This post is essentially an invitation to Mike Mather to comment.
Mike is pastor at Broadway United Methodist Church in Indianapolis, where he spends a great deal of his energy trying to devise ways to name and proclaim the work of God in the lives of the people in his neighborhood and congregation. A year or so ago, he shared with me the book he wrote about his approach to ministry.
And today, while reading my morning scripture, I thought of him when I read this passage from Exodus 31:
Then the Lord said to Moses, “See, I have chosen Bezalel son of Uri, the son of Hur, of the tribe of Judah, and I have filled him with the Spirit of God, with wisdom, with understanding, with knowledge and with all kinds of skills— to make artistic designs for work in gold, silver and bronze, to cut and set stones, to work in wood, and to engage in all kinds of crafts. Moreover, I have appointed Oholiab son of Ahisamak, of the tribe of Dan, to help him. Also I have given ability to all the skilled workers to make everything I have commanded you:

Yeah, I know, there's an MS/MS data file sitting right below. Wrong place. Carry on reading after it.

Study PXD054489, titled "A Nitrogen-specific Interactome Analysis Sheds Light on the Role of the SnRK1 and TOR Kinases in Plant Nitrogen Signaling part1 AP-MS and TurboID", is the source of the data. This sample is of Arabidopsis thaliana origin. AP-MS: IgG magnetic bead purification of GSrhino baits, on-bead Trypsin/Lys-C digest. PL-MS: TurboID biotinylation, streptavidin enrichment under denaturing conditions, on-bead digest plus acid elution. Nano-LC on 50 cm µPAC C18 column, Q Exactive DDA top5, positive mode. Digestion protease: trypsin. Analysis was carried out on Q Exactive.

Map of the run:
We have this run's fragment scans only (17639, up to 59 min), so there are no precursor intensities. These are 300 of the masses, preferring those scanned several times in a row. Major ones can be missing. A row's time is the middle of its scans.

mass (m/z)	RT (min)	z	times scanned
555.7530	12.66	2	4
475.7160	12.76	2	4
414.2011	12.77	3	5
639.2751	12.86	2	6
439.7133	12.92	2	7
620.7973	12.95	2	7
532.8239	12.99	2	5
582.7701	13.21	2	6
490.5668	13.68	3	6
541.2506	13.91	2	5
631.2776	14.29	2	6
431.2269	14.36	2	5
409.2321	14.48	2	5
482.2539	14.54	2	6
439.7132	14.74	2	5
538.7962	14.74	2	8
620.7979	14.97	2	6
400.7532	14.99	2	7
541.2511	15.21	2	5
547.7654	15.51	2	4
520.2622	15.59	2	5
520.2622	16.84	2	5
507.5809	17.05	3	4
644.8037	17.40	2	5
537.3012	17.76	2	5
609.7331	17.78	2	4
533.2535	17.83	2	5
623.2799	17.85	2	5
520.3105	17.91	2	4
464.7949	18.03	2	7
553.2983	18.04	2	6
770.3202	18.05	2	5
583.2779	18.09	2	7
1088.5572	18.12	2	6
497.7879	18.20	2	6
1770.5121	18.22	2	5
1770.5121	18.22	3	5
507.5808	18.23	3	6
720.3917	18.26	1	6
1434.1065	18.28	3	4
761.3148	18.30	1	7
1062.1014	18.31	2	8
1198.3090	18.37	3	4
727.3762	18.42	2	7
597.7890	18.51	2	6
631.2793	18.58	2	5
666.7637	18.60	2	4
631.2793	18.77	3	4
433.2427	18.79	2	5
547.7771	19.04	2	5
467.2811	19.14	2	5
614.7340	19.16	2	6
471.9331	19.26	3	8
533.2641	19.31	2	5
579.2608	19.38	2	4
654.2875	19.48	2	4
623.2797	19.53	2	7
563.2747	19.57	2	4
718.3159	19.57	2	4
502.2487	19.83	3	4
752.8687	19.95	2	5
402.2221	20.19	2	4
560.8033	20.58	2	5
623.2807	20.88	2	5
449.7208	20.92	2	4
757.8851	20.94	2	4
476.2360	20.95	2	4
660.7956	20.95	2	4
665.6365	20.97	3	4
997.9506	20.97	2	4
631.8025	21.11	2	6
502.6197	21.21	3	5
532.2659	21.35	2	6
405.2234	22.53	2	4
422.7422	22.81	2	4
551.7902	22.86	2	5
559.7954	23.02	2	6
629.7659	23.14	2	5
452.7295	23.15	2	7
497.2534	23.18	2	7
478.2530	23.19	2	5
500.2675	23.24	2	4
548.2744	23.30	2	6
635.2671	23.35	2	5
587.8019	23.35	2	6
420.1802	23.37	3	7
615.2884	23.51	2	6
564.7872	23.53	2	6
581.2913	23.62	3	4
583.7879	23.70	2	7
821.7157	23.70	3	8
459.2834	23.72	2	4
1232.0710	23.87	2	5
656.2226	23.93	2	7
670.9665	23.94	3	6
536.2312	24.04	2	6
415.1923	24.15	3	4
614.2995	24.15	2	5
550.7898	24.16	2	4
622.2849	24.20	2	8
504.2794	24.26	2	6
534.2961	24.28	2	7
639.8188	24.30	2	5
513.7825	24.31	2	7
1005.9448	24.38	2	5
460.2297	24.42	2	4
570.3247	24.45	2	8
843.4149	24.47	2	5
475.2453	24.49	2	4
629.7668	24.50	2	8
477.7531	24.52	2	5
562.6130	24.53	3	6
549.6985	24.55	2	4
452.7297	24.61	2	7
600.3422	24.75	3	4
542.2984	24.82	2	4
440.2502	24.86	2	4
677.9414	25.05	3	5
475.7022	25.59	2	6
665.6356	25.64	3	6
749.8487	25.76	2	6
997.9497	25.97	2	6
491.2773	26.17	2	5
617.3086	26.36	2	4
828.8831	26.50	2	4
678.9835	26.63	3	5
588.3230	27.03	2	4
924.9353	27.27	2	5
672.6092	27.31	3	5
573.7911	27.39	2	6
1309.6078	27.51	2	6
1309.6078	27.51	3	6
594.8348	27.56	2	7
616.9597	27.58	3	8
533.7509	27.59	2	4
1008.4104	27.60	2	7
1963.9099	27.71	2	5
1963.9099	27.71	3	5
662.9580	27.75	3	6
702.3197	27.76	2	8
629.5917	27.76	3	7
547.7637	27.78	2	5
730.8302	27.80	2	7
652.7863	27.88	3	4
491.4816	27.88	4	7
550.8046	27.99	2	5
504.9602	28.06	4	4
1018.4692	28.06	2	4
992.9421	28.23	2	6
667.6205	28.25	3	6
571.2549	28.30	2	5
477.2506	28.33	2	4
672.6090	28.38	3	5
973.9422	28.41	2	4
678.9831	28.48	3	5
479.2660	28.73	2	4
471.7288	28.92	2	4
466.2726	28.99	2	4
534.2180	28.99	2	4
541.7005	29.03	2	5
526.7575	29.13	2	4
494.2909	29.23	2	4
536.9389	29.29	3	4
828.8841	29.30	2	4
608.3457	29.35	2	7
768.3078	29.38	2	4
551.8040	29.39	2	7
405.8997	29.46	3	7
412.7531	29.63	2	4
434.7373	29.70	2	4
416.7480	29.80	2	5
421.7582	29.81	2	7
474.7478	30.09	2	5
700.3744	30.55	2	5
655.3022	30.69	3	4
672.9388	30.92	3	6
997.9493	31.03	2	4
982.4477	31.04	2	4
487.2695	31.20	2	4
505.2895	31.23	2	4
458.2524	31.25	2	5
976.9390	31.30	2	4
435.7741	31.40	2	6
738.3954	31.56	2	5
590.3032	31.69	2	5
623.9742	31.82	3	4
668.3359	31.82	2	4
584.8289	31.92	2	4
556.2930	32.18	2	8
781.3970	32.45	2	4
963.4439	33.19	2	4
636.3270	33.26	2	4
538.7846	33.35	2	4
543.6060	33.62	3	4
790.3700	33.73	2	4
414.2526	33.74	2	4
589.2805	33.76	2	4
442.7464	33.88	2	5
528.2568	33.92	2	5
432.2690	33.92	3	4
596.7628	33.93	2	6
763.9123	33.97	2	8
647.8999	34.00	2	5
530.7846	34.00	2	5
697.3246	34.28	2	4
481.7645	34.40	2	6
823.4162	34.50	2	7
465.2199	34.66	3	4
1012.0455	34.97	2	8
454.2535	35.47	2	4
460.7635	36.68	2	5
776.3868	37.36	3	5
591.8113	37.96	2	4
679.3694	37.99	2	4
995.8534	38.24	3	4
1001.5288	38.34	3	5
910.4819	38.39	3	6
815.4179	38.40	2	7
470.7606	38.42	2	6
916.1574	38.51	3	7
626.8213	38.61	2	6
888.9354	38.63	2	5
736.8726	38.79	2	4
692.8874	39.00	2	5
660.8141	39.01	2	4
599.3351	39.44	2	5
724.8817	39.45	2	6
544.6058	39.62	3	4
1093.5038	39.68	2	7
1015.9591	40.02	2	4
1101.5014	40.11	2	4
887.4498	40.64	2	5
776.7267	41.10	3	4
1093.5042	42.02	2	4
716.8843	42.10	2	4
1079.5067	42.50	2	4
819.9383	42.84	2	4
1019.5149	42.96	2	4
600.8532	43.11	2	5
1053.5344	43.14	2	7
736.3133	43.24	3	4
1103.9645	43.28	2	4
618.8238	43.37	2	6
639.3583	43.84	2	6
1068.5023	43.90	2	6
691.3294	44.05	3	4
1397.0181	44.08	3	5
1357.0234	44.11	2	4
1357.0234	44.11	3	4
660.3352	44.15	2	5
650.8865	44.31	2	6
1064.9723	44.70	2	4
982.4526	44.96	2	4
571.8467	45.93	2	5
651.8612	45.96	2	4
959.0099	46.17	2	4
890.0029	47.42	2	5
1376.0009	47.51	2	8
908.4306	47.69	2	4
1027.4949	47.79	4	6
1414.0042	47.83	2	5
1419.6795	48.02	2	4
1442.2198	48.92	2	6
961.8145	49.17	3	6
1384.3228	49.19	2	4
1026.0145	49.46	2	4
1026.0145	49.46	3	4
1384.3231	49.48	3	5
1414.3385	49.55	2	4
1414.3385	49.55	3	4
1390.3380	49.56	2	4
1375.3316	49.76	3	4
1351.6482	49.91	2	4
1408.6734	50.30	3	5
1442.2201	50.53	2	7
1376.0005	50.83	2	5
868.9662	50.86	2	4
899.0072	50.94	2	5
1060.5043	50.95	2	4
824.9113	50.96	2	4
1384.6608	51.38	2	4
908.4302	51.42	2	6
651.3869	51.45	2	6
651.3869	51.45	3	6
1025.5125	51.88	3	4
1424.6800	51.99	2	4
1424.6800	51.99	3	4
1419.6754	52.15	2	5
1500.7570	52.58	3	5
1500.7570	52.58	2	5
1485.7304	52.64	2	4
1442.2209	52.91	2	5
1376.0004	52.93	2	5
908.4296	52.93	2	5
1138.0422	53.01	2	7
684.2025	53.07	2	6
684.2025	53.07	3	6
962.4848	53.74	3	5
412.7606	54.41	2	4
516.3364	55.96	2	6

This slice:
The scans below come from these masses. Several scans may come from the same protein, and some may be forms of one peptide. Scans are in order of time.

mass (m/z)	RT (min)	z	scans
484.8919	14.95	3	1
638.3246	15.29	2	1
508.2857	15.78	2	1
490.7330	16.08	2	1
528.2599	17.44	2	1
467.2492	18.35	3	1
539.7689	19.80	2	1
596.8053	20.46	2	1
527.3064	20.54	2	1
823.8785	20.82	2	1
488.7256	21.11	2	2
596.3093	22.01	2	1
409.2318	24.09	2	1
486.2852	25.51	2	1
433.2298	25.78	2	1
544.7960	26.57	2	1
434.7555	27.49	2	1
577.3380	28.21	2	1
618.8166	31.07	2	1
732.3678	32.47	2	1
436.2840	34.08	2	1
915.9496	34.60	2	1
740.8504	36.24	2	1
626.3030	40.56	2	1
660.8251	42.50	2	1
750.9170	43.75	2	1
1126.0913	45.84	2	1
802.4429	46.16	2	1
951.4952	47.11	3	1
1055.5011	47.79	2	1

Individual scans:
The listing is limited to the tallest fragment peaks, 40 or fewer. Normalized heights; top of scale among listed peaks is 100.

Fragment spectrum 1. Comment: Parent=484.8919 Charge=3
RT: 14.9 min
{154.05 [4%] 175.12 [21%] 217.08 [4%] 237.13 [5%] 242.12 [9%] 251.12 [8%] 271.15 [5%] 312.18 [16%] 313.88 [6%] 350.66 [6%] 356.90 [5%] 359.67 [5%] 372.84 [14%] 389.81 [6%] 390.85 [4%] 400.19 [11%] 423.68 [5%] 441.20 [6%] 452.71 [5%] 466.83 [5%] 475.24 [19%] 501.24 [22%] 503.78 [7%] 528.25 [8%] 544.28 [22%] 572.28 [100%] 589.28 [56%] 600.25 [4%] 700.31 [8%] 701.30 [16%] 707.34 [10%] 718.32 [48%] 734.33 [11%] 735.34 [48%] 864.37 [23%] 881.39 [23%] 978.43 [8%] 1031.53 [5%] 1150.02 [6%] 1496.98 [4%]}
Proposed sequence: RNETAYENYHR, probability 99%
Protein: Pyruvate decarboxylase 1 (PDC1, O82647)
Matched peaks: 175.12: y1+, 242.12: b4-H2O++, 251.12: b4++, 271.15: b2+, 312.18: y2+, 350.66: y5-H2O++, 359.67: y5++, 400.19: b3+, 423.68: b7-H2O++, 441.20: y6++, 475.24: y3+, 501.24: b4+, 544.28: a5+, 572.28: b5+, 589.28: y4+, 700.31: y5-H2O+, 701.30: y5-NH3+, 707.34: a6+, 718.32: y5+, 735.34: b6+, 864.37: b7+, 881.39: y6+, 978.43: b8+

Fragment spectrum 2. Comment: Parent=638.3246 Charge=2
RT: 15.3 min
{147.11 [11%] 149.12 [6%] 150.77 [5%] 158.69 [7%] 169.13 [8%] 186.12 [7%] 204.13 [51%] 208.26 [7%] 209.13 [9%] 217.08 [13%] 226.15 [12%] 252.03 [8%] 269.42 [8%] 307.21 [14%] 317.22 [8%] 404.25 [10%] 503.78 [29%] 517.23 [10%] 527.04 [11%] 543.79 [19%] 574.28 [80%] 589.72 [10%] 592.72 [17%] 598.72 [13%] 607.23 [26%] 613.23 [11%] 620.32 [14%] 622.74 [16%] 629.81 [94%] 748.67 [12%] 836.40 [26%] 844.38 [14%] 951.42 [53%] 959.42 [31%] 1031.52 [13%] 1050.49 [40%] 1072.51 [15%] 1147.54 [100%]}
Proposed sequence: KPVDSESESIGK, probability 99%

The skills and work of these men is itself a gift of God. Their vocation is in working with metal and stone and wood. Every worker has been given his or her ability from God, which means our ordinary work is itself a means of glorifying God.
Or that is the thought that Mike and Exodus put in my head this morning.
(The title for this post comes from one of my wife’s favorite Carrie Newcomer songs.)